The Japanese and the Chinese have more Powerful Computers than the U.S.

Posted by PITHOCRATES - February 5th, 2012

Week in Review

This is rather sad.  The country that developed computers into the powerful tools they are today is no longer dominating the field.  Sad.  For when we passed on the torch of manufacturing giant to others we still were the brains behind the things being manufactured.  Research and development.  Invention and innovation.  Engineering and the entrepreneurial spirit.  That great human capital that made the United States the lone superpower today has always continued to excel in America.  Could it be that the fundamental structure of the United States has changed so much that we have diminished this shining light of human capital?   Perhaps (see Ten million billion and counting posted 1/31/2012 on The Economist).

Every November and June, an independent organisation re-evaluates the 500 most powerful known machines in the world and ranks them at Top500.org. In recent years China and Japan nabbed most of the top five spots in a field where America once hogged the top ten…

This year, however, America is limbering up for a comeback. Three of its national labs are being spruced up. Argonne National Laboratory’s IBM Blue Gene/Q supercomputer, christened Mira, will go online at Dr Papka’s outfit sometime in the second half of 2012…

Much of the crunching will be scientific in nature. Mira’s processing muscle will enable researchers to model exploding stars, turbulent airflow over aircraft wings and wind-turbine blades, or new materials to make better batteries, among others.

Interestingly, among the scientific uses of Mira listed one is conspicuous by its absence.  Climate modeling.  To better understand global warming.  And to understand whether the sun has a greater effect on climate (as most real scientists believe).  Or if man is the dominate driving factor (as all global warming ‘scientists’ funded by governments with a vested interest in proving that man is the driving factor so they can regulate and tax emissions and fill government coffers with more money they can spend believe).  Was this excluded because they have already settled this ‘science’ as government wanted it settled?  Or is this ‘science’ not worthy of time on such a valuable computing resource?  Or is the whole field so inconsequential that it just didn’t occur to the author to include it in a list?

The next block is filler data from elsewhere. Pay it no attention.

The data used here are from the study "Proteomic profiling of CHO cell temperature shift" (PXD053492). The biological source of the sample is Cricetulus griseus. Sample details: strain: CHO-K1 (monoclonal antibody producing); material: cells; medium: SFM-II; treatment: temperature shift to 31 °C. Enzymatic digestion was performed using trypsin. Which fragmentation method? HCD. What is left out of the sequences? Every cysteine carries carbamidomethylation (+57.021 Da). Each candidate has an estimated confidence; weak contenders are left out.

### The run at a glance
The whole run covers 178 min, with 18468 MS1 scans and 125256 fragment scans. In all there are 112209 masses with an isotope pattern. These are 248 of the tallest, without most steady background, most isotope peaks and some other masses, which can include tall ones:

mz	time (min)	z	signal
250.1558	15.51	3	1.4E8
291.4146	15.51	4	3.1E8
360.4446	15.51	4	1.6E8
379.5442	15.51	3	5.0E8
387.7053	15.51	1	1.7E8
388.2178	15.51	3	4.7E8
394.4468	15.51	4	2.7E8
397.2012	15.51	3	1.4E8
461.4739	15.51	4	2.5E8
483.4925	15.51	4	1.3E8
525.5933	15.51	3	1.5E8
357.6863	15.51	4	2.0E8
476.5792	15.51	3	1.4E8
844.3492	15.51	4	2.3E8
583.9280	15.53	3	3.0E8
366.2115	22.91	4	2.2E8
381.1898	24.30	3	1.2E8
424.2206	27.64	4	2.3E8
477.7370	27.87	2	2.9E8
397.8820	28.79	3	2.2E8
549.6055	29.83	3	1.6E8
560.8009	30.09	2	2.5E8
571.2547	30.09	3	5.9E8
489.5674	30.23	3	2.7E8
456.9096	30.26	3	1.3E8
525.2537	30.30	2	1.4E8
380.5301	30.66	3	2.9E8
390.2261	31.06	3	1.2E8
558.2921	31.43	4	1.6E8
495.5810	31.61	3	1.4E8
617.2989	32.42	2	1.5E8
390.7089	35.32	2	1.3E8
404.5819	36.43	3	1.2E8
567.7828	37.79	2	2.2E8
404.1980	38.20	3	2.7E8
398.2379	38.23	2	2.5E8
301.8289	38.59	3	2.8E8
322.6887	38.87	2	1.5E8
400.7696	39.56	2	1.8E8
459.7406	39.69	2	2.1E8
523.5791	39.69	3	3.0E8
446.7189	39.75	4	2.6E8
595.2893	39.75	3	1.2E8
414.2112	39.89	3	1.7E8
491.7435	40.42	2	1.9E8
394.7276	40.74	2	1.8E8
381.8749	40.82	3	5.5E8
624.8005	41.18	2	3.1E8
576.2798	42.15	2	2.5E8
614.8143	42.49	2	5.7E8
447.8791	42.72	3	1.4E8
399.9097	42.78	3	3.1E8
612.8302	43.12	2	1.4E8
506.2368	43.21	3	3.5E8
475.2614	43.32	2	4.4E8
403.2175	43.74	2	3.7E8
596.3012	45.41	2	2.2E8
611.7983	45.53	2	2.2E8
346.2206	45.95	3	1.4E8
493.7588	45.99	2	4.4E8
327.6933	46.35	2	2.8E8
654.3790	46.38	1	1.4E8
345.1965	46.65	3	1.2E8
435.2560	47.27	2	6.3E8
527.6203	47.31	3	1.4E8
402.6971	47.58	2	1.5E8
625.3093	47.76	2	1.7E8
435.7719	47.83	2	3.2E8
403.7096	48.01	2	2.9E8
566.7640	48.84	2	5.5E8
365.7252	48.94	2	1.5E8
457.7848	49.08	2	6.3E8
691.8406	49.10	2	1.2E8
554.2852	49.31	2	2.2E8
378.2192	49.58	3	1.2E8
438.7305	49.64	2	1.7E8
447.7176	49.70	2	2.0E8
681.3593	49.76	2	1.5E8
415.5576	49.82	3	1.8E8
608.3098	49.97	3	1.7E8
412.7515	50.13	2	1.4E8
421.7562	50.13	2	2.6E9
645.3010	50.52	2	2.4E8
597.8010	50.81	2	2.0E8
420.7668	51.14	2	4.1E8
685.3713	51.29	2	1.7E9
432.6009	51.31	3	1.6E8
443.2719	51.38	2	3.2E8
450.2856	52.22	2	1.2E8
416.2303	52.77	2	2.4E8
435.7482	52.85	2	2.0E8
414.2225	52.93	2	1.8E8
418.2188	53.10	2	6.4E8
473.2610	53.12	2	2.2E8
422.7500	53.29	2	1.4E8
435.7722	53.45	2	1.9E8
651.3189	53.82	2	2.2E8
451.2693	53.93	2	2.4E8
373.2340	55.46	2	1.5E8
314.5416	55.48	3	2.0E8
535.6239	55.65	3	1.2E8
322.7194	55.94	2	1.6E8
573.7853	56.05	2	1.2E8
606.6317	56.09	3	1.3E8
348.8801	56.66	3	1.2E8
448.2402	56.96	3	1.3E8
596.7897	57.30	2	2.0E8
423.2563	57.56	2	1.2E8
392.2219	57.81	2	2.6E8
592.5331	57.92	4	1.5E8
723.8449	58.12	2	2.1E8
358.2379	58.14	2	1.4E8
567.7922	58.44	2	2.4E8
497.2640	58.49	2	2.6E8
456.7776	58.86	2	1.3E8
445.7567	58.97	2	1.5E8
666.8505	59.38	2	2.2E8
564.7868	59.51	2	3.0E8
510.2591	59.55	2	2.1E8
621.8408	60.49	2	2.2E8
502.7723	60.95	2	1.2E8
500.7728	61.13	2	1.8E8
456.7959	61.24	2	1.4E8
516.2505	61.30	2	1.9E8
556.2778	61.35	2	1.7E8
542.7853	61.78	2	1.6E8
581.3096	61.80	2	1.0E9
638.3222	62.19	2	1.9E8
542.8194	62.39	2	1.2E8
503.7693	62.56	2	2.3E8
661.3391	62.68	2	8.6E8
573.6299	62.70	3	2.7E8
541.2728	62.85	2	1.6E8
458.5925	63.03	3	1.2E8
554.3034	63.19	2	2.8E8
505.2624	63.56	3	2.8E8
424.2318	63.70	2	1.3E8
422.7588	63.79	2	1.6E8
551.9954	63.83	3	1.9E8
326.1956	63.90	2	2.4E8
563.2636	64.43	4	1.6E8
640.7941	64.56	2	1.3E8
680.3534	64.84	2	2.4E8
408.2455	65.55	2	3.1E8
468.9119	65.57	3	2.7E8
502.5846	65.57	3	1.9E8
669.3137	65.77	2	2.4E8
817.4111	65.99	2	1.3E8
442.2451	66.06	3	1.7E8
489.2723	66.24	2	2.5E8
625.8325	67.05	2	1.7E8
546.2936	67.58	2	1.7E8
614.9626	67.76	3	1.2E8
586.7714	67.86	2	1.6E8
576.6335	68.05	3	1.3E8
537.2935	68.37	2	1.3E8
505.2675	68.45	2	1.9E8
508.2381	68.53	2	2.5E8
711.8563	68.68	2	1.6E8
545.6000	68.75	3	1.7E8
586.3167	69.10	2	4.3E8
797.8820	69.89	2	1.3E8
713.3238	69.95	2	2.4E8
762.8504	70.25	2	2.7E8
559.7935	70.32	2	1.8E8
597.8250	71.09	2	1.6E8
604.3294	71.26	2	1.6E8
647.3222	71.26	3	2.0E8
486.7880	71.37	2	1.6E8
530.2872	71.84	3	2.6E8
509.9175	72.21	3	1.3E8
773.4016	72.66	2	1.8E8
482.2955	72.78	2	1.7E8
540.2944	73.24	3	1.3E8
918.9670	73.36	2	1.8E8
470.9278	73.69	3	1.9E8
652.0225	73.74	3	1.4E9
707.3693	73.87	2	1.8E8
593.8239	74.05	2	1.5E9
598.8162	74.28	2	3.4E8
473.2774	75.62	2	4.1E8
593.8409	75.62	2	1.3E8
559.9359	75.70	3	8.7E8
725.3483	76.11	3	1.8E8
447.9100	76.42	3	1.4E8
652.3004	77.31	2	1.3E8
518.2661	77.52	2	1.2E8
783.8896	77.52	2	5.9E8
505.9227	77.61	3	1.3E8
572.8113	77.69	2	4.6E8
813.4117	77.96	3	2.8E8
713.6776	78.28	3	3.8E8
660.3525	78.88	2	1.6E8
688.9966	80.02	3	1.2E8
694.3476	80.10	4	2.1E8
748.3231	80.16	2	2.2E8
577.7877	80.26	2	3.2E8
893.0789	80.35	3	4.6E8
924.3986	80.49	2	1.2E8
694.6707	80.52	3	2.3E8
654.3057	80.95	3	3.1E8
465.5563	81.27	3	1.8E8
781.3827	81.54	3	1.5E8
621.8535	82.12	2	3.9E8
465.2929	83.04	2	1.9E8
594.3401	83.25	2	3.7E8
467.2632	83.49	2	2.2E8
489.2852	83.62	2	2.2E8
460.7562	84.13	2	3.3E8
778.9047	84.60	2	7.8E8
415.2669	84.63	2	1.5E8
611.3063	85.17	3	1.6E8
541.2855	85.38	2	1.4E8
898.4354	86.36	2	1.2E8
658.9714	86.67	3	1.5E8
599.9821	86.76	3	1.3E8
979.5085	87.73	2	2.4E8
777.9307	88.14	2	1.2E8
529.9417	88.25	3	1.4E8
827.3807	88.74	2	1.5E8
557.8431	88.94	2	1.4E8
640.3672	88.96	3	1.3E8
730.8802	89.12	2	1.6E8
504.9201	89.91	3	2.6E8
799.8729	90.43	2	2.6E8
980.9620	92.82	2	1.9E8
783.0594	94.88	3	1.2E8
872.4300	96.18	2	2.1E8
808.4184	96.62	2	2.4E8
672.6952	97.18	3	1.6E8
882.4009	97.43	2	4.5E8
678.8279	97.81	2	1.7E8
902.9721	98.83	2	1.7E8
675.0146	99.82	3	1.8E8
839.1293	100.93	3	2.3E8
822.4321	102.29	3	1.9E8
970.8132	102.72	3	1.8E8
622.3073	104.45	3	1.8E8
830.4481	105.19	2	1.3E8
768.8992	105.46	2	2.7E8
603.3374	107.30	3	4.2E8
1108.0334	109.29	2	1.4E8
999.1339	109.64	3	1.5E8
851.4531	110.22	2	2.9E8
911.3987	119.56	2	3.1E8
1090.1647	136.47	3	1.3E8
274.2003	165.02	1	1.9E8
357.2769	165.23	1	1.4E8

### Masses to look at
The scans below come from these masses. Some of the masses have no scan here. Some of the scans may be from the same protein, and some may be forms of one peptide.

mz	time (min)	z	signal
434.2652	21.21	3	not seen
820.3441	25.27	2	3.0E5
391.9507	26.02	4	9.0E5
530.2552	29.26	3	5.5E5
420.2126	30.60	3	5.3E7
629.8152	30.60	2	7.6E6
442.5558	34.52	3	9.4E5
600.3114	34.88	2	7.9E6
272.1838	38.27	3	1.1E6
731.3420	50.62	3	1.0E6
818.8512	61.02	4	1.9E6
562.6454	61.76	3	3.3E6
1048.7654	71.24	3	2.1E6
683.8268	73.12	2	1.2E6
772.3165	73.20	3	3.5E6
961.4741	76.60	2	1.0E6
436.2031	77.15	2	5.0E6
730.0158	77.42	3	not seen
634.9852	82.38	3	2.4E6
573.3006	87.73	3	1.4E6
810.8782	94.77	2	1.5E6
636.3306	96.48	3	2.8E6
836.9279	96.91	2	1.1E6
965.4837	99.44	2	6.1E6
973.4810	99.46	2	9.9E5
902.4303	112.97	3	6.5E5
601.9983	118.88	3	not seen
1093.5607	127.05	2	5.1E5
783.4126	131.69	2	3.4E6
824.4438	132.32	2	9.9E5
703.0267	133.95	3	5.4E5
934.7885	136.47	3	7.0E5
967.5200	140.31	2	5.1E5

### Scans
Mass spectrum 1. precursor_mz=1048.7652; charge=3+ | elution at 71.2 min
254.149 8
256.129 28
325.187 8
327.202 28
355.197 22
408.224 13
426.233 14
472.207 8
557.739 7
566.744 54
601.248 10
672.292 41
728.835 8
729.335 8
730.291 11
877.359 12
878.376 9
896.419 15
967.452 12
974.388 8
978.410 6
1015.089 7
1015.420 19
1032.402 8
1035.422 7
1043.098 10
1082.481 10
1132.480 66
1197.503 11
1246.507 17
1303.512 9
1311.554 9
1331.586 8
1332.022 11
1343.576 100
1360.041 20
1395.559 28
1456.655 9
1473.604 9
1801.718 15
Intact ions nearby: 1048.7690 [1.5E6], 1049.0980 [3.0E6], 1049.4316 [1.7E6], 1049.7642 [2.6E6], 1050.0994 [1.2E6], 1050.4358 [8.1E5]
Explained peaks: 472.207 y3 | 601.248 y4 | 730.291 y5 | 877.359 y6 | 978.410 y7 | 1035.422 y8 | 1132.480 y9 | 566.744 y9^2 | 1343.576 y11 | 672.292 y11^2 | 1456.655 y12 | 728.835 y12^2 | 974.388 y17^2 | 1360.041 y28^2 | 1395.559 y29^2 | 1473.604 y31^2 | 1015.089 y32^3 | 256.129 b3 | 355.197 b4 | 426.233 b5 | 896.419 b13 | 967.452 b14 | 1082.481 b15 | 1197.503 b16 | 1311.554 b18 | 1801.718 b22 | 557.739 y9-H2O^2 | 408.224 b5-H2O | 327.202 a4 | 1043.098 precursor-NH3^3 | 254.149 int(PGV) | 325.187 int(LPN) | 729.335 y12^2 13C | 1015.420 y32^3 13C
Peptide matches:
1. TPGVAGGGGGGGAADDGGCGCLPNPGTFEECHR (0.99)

Interesting because we do all of those other things already.  This more powerful computer will only let us do those things better.  And as complex as climate is you’d think they’d want to model that better.  Unless they’re worried about what better modeling would tell them.  That the earth is an incredible self-correcting ecosystem regardless of what happens on it.  Whether it be volcanoes spewing so much ash into the atmosphere that it lowers global temperatures.  Or the powerful effects of solar activity that have advanced and receded the glaciers long before man made any carbon on the planet.  Glaciers that have moved farther than they did at any time since man began spewing carbon into the atmosphere.